The Iron Kitchen 

(Or Why Your Roomie's Shirt Smells Like Bacon)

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THE BIGGEST OBSTACLE facing the burgeoning dorm-room chef is that many universities prohibit the use of hotplates and toaster ovens in on-campus residences. This leaves the hungry college gourmand with little choice but to subsist on pre-packaged microwave meals. There is, however, a solution: the clothes iron.

Your iron is essentially a hotplate, but unlike a hotplate it can be used as both a cooking surface for frying, searing, and sautéing, as well as a press to make grilled sandwiches. Here are a few tips to make your iron cooking a success.

First, invest in some good spices. At the very least, procure salt, pepper, and a bottle of Herbes de Provence. Augment these basics with Cajun seasoning, garlic salt, seasoned salt, and truffle salt (available at the Meadow, 373 N Mississippi) if you've just received your financial aid check and you're feeling particularly fancy.

Second, when using the iron as a hotplate, keep it level. To prop up the iron, wrap textbooks in a layer of plastic under a layer of tinfoil (to ensure resale). Reed students: DO NOT USE YOUR KINDLE.

If you are using the iron as a press, wrap a cookie sheet in tinfoil, and oil both the cookie sheet and the iron's surface. This method works for frying bacon and pressing grilled cheese and paninis. It also works to add crispiness to thin chicken breast that's already been sautéed on the flat surface of the iron.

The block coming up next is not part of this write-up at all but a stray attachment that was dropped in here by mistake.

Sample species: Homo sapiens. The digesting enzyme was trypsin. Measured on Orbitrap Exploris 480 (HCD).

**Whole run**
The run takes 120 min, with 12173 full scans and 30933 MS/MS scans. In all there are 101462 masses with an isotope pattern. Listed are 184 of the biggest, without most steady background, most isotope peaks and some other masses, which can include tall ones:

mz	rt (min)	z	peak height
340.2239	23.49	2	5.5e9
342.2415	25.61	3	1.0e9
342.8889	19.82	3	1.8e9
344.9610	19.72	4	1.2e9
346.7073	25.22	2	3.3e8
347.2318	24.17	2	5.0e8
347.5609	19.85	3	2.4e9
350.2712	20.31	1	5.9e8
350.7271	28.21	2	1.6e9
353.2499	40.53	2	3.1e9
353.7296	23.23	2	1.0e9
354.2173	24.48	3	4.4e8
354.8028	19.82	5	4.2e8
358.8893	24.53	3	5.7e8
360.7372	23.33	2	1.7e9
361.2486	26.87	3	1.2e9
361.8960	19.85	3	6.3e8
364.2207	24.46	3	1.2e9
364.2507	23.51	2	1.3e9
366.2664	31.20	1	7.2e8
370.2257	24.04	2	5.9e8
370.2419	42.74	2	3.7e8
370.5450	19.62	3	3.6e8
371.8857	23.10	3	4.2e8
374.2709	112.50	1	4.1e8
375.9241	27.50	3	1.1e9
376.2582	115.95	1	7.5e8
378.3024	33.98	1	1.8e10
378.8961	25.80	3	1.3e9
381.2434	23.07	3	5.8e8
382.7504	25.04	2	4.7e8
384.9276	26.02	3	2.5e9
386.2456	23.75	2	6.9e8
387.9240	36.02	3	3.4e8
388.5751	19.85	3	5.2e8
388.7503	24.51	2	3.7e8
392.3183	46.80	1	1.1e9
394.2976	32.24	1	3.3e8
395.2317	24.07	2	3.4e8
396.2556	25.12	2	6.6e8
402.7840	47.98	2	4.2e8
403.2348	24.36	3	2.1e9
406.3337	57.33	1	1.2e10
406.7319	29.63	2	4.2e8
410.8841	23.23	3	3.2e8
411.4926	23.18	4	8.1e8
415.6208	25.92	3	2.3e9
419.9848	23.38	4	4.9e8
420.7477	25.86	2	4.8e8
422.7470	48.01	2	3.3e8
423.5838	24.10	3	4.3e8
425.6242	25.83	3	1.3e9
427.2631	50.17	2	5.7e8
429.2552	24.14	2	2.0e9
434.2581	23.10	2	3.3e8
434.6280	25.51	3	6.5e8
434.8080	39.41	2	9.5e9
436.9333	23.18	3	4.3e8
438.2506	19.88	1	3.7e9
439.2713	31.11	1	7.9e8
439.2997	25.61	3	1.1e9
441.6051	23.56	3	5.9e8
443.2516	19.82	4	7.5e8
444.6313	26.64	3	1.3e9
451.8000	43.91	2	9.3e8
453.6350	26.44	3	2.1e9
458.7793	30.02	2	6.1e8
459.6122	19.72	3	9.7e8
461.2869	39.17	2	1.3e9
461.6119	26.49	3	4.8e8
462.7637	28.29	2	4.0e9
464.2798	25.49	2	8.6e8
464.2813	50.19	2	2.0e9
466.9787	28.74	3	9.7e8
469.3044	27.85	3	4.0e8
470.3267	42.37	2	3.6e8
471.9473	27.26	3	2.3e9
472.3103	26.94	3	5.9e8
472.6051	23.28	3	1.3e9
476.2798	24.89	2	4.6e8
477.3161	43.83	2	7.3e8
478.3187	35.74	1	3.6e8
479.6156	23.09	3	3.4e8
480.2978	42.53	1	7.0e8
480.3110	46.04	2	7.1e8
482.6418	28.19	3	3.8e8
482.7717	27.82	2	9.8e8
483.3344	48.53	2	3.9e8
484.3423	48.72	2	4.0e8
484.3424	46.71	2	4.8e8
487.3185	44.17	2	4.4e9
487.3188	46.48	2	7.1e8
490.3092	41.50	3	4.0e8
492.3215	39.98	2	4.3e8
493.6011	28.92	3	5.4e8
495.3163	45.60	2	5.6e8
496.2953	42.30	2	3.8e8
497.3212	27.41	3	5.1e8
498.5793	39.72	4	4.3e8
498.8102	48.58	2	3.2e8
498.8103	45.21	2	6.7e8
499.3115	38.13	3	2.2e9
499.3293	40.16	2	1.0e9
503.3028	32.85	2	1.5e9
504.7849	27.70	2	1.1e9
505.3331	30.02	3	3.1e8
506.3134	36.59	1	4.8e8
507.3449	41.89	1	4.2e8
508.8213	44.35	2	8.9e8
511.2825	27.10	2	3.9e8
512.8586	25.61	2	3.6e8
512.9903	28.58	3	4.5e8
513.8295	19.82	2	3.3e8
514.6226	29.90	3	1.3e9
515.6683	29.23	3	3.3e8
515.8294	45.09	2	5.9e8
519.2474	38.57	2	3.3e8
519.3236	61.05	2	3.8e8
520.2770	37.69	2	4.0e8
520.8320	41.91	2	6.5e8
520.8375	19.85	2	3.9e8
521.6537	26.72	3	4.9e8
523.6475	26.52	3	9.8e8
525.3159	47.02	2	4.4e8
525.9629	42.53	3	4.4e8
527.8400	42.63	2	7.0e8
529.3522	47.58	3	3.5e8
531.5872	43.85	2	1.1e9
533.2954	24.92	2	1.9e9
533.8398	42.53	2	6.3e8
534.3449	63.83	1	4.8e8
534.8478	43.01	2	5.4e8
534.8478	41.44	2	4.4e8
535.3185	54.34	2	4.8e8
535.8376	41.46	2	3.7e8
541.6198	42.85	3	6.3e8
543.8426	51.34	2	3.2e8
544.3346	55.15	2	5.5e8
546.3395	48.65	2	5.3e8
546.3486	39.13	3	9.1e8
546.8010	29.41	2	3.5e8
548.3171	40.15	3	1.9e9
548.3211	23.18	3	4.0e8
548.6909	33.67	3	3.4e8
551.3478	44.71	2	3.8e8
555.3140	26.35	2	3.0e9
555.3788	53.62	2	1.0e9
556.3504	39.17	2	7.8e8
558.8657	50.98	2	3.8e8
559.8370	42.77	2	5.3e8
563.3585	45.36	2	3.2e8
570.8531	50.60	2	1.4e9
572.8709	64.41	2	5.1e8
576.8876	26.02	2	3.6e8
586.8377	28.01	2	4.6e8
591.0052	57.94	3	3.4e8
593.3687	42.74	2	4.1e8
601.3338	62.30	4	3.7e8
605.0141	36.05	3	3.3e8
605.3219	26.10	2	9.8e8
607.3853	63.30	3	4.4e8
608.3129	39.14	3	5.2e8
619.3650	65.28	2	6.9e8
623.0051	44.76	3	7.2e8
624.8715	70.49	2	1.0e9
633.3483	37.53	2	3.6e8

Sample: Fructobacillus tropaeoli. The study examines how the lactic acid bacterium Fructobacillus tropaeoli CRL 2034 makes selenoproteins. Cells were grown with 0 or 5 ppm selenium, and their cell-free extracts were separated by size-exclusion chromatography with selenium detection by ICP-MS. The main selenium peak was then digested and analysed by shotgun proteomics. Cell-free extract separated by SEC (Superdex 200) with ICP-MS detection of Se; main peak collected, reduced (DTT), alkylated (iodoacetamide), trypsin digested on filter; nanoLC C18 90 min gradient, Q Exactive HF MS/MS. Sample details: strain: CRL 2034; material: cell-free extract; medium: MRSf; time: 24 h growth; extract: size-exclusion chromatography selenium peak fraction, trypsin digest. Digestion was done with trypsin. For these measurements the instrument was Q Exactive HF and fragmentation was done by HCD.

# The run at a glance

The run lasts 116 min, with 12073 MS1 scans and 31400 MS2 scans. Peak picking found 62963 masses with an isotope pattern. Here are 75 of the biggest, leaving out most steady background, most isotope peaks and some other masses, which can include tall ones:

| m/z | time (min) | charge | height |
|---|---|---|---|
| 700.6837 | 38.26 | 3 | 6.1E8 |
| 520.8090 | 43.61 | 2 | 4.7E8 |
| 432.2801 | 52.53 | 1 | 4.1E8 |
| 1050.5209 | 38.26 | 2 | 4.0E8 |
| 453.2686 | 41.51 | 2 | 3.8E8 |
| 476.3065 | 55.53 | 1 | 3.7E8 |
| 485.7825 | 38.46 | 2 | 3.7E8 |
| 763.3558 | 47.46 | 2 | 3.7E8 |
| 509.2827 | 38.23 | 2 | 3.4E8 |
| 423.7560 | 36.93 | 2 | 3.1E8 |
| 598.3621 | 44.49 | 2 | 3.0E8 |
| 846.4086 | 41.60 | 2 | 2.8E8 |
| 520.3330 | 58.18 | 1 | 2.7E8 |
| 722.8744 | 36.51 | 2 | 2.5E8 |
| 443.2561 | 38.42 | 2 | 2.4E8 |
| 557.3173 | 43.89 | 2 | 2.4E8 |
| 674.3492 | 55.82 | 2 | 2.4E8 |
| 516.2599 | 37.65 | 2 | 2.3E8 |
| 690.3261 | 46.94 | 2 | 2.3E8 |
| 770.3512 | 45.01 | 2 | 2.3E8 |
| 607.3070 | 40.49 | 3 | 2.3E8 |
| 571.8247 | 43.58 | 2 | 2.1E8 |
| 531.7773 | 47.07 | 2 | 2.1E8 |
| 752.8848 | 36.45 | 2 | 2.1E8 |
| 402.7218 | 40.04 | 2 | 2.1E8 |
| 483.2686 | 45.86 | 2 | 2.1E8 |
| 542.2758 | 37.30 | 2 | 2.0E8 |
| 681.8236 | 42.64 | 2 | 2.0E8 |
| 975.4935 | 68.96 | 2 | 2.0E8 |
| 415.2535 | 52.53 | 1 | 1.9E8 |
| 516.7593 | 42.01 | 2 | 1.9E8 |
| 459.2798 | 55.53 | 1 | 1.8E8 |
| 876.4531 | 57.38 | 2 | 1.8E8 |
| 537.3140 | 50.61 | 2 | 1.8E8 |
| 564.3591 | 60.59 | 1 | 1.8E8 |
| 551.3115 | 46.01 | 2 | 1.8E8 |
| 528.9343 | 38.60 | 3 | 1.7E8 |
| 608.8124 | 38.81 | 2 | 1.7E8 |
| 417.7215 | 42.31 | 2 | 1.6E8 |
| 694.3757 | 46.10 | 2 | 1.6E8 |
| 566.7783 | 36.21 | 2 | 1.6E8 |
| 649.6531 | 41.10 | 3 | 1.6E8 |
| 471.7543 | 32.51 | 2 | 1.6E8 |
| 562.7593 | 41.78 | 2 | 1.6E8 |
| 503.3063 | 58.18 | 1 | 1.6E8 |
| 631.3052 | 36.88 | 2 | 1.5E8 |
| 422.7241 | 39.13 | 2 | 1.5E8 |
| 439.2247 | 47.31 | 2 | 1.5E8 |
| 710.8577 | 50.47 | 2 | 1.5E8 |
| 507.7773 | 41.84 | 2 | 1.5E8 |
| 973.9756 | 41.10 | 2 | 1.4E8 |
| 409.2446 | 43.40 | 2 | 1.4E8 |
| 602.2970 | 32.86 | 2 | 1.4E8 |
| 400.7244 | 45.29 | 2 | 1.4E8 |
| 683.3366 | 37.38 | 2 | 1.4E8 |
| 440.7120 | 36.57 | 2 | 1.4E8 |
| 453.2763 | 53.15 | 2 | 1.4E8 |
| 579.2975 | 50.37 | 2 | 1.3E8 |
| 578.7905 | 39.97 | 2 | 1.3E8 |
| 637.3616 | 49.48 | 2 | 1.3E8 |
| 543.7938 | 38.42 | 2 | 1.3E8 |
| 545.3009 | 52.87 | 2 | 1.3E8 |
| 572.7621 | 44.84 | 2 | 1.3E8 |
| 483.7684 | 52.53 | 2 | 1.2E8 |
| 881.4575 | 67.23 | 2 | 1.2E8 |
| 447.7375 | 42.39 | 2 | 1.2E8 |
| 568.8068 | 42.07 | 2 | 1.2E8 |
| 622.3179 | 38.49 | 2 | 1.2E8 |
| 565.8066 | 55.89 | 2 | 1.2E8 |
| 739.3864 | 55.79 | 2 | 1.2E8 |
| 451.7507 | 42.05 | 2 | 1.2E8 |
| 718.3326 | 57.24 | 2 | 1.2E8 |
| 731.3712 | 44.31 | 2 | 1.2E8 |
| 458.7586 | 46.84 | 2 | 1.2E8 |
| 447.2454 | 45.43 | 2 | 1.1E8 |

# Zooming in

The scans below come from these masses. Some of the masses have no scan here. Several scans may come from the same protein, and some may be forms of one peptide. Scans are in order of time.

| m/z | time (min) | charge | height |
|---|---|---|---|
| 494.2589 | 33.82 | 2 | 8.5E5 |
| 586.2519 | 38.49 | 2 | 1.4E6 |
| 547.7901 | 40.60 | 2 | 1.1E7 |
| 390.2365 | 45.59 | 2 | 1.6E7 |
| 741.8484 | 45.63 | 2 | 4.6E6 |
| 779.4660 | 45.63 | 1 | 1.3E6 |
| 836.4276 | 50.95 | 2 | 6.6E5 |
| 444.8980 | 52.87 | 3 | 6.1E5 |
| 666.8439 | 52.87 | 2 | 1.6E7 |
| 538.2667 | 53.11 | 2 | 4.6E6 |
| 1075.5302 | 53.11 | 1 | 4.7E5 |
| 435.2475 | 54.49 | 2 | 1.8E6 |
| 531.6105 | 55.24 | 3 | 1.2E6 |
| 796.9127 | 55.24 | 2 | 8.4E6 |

For most applications, you'll want to use a high-heat setting without steam. However, steam can be used for applications like wilting spinach—to be combined with chevre and walnuts for a delicious and nutritious salad.

Be mindful of smoke. Nothing will give you away faster than the delicious scent of fried bacon wafting down the halls. You'll want to take the same precautions as you do when firing up the bong—put a towel under the door, cook next to a window, and vent the smoke with a fan.

Once your iron kitchen has been set up, the sky's the limit. Let your creativity run wild. Sear rare ahi tuna and season with a few drops of soy sauce pilfered from the cafeteria. Experiment with various cheeses to make the perfect pressed grilled cheese. Once you've practiced for a couple semesters you might even be ready to attempt a crêpe.

Remember, because you'll be using a small amount of oil on the iron to ensure your food doesn't stick, you'll never again be able to use the appliance for its original purpose. But if you notice bacon grease stains covering your roommate's shirt, at least you'll have proof they've been getting into your shit. Bon appétite!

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